“Kajillionaire” repeatedly compares itself to movies such as “Ocean’s 11” and “Mission: Impossible,” but it becomes apparent early on that the film is really about a dysfunctional family, not a heist. “Kajillionaire” does have echoes of some of the lesser “Ocean’s” movies, though — it too attempts to patch over its purposelessness with a shallow payoff at the end.
Written and directed by Miranda July, “Kajillionaire” follows a family of thieves in modern-day Los Angeles who bring a new member into their group in order to steal enough money to pay off their rent. The central character is Old Dolio (Evan Rachel Wood), a closed-off young woman who cares more about earning her parents’ (Richard Jenkins and Debra Winger) affection than ripping off strangers. As Old Dolio begins to realize she wants more from her life, newcomer Melanie (Gina Rodriguez) shakes up the family dynamic by drawing her parents’ limited attention away from her.
The plot of the film is full of false starts and dead ends. The first arc of the film involves an insurance scam that the family needs to pull to pay their rent. It’s a risky play, but any tension that stems from their potential failure dissipates when they execute the job flawlessly. The main byproduct of this storyline is not the money, but their acquaintance with Melanie, who immediately sets them on a new mission: stealing antiques from the customers at the glasses store where she works.
They only make it to two houses before the plan loses steam. At the second house, they encounter a dying old man whose final wish is for the group to fill the house with sounds of a happy family. Their domestic cosplay is forced at first, but they quickly settle into the roles and find the exercise as cathartic as the old man does.
It’s an interesting scene, and the music and soft lighting telegraphs that it’s meant to be a tender moment inspiring bittersweet feelings for Old Dolio. However, without enough context for us to fully understand the evolution of Old Dolio’s painful relationship with her parents, the stylish construction of the scene can only do so much to support the relatively lifeless plot.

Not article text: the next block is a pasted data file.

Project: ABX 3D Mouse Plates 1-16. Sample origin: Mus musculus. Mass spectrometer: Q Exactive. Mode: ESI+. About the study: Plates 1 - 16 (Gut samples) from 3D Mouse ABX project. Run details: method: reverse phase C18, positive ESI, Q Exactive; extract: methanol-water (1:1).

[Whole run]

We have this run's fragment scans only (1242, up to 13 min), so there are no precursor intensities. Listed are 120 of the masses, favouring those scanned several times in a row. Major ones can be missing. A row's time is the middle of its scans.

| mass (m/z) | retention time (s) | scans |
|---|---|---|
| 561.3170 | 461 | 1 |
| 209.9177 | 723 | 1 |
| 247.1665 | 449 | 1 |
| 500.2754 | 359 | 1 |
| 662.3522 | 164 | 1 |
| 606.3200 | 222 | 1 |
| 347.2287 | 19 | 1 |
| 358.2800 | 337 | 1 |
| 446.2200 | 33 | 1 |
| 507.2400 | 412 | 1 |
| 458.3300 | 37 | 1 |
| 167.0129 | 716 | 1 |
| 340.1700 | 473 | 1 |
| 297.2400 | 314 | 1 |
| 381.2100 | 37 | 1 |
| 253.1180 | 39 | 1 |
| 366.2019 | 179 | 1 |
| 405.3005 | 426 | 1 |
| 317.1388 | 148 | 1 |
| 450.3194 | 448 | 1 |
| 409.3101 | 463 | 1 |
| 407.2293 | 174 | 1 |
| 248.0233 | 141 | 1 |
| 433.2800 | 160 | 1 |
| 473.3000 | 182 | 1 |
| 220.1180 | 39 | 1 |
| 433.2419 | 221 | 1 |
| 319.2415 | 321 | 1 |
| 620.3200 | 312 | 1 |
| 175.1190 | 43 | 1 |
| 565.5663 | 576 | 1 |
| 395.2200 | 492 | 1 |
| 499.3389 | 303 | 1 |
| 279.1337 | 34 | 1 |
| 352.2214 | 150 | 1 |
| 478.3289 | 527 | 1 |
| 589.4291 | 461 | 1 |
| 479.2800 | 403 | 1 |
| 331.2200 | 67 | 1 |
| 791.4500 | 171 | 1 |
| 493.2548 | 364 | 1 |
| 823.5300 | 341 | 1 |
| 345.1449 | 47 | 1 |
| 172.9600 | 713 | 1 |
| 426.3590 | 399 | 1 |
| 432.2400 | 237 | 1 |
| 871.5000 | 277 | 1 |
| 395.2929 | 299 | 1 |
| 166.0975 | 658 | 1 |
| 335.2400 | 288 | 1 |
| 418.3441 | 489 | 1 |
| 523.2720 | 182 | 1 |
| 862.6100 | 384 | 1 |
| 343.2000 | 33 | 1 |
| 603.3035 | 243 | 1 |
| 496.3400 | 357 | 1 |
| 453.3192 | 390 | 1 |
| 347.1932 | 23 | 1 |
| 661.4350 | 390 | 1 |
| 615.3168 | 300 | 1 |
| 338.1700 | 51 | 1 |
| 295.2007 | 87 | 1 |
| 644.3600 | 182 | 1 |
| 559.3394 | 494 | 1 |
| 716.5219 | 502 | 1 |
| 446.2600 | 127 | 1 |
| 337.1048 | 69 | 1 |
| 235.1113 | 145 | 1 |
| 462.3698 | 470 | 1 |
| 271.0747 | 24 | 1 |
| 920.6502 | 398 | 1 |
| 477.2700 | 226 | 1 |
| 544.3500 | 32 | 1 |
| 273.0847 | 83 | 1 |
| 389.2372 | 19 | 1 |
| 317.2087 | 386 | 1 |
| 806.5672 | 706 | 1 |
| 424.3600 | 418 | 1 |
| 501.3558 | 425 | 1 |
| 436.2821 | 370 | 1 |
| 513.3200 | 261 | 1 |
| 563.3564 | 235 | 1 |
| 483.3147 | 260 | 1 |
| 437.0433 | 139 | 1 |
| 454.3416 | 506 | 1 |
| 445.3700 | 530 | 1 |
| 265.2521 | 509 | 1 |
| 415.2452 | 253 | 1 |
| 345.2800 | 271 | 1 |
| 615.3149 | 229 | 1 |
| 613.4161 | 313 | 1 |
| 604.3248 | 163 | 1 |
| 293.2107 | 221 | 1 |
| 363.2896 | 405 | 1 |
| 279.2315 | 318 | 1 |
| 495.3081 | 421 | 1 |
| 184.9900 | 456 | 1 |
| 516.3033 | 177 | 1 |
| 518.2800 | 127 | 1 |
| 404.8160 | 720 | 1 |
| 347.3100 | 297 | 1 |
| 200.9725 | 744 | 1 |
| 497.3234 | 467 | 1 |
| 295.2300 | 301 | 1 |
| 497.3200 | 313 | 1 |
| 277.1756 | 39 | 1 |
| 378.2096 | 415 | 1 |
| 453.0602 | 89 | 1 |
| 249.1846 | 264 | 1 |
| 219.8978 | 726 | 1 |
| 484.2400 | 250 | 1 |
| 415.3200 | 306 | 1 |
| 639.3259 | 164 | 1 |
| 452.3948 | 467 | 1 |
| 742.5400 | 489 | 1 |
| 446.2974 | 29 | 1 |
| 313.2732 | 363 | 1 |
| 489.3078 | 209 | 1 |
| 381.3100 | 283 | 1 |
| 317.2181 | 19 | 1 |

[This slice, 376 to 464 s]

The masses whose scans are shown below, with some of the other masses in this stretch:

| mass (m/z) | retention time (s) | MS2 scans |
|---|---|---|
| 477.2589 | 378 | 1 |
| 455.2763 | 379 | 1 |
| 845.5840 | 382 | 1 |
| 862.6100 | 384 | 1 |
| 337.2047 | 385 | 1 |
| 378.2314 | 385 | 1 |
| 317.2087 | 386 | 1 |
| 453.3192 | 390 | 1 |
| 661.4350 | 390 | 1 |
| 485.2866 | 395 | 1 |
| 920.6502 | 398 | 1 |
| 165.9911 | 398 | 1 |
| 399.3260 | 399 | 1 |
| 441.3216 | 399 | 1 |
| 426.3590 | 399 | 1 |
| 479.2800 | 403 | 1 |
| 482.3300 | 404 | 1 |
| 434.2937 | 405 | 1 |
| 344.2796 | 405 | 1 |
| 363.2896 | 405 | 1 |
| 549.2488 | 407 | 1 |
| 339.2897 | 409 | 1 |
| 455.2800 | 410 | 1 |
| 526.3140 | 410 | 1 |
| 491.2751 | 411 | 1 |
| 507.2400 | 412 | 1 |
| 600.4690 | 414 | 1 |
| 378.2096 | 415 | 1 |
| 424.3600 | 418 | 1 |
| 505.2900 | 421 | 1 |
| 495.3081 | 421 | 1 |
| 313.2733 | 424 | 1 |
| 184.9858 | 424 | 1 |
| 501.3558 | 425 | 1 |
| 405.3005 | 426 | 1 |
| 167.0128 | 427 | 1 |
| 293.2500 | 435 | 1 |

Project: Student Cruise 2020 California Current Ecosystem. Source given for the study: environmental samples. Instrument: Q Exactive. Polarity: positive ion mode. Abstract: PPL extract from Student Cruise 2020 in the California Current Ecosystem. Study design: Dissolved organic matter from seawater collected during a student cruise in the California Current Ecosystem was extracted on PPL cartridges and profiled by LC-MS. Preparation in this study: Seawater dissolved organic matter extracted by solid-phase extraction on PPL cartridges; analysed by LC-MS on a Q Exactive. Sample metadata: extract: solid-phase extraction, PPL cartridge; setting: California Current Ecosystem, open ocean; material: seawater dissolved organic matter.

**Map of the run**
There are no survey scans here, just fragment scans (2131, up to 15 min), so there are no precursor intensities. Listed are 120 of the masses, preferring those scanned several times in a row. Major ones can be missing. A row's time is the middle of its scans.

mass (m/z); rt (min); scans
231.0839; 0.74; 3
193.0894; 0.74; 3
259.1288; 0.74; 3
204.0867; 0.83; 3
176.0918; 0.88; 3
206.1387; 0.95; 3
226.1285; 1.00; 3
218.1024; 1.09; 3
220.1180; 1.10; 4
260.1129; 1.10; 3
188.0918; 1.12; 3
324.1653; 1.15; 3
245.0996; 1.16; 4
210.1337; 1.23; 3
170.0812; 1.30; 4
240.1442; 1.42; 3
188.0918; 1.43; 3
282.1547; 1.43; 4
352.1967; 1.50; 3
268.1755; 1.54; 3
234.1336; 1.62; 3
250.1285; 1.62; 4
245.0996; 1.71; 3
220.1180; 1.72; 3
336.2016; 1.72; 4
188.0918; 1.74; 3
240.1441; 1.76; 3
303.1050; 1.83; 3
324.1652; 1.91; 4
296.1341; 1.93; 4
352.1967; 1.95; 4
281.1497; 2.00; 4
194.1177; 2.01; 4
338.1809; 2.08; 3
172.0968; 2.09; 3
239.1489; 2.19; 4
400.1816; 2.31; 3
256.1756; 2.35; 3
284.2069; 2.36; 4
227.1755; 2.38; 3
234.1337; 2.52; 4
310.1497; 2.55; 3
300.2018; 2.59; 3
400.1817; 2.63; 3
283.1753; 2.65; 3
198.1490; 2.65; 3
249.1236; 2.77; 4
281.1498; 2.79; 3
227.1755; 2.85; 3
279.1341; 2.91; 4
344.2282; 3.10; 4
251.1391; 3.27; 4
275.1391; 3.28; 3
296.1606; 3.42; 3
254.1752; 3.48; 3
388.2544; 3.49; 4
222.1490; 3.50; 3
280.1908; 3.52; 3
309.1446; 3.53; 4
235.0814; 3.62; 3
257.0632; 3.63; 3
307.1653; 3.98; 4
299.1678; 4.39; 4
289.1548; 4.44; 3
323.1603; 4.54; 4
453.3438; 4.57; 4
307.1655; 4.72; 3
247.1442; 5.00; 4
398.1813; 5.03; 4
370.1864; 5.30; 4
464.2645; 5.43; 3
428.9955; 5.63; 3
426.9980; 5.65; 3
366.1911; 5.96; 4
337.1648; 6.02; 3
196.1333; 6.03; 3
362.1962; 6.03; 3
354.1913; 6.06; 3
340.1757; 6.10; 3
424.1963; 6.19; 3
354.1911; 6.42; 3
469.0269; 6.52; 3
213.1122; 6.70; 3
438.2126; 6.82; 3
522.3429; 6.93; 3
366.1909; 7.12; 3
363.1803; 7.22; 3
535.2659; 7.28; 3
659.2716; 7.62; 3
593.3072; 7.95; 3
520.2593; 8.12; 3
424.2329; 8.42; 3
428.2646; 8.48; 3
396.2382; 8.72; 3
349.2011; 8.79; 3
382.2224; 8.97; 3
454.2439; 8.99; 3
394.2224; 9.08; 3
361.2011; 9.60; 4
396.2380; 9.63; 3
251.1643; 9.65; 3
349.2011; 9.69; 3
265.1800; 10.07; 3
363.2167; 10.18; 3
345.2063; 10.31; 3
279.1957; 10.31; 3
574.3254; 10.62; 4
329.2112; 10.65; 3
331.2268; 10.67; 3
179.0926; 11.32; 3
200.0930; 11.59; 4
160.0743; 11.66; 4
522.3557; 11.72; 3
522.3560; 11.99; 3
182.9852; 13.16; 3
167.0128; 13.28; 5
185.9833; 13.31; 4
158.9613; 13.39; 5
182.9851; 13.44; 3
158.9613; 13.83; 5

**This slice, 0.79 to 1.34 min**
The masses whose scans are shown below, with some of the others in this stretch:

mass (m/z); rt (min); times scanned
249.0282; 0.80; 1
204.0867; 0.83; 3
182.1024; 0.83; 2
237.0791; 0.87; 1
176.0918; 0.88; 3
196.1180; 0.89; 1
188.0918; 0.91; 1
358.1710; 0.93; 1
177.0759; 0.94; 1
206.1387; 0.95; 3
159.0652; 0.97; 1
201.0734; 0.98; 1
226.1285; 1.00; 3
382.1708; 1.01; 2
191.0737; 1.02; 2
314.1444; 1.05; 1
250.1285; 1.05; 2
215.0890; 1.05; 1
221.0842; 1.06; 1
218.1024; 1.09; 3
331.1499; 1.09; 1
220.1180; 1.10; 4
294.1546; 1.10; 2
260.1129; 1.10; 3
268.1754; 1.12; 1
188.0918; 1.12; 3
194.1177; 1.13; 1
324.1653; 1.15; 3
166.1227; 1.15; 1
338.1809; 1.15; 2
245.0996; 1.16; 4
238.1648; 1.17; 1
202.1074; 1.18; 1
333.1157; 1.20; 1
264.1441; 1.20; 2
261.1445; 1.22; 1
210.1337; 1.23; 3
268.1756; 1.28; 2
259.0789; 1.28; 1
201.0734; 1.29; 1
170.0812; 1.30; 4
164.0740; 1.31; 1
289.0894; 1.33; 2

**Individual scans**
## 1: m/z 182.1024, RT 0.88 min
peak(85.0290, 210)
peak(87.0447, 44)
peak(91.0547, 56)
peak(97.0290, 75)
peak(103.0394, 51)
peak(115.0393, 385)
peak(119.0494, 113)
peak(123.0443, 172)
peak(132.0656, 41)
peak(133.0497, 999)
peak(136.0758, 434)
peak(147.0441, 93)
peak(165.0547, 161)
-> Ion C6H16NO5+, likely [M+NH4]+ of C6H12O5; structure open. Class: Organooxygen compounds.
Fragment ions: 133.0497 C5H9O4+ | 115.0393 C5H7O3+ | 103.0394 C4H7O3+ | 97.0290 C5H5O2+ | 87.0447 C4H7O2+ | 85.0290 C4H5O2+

The mixed results of this scene illustrate the fatal flaw of “Kajillionaire”: its failure to give any meaning to the relationship between Old Dolio and her parents. The extent of our knowledge about the family is that the parents have always treated Old Dolio like a partner in crime, not a daughter, and the lack of comfort and love in her life has made her emotionally stunted. The audience is dropped right into the middle of this dynamic, which has clearly existed for years and is finally reaching its breaking point.
Unfortunately, the combination of Wood’s vague performance and the bare-bones writing provides little depth to this familial relationship, which is clearly meant to be sad but ultimately rings hollow. The dissolution of their bond is the driving force behind the events of the film, so the lack of emotional resonance makes an already directionless plot feel utterly torpid at times.
One of the only bright spots of the film is Rodriguez, who brings a dynamism and energy that is severely lacking prior to her arrival. She’s a foil to Old Dolio, someone who can show her the way out of her abusive relationship with her parents. The potential of this relationship is never fully realized, however, largely because Wood’s inexplicably stiff demeanor throughout the film prevents their relationship from feeling at all organic.
“Kajillionaire” seems like it wants to say something about familial relationships, trauma and vulnerability, but its specific intentions are never made clear. The film has an intriguing premise and is often stylishly executed, but its middling performances, amorphous plot and lack of thematic development make it a disappointing viewing experience overall.
Early on in the film, Old Dolio’s father tells her that small, manageable goals are the key to success and that people who aim big tend to come up short. And yet, the ultimate impact of the film proves that Robert was wrong: Sometimes weak ambitions yield weak results.
Contact Matthew DuMont at [email protected].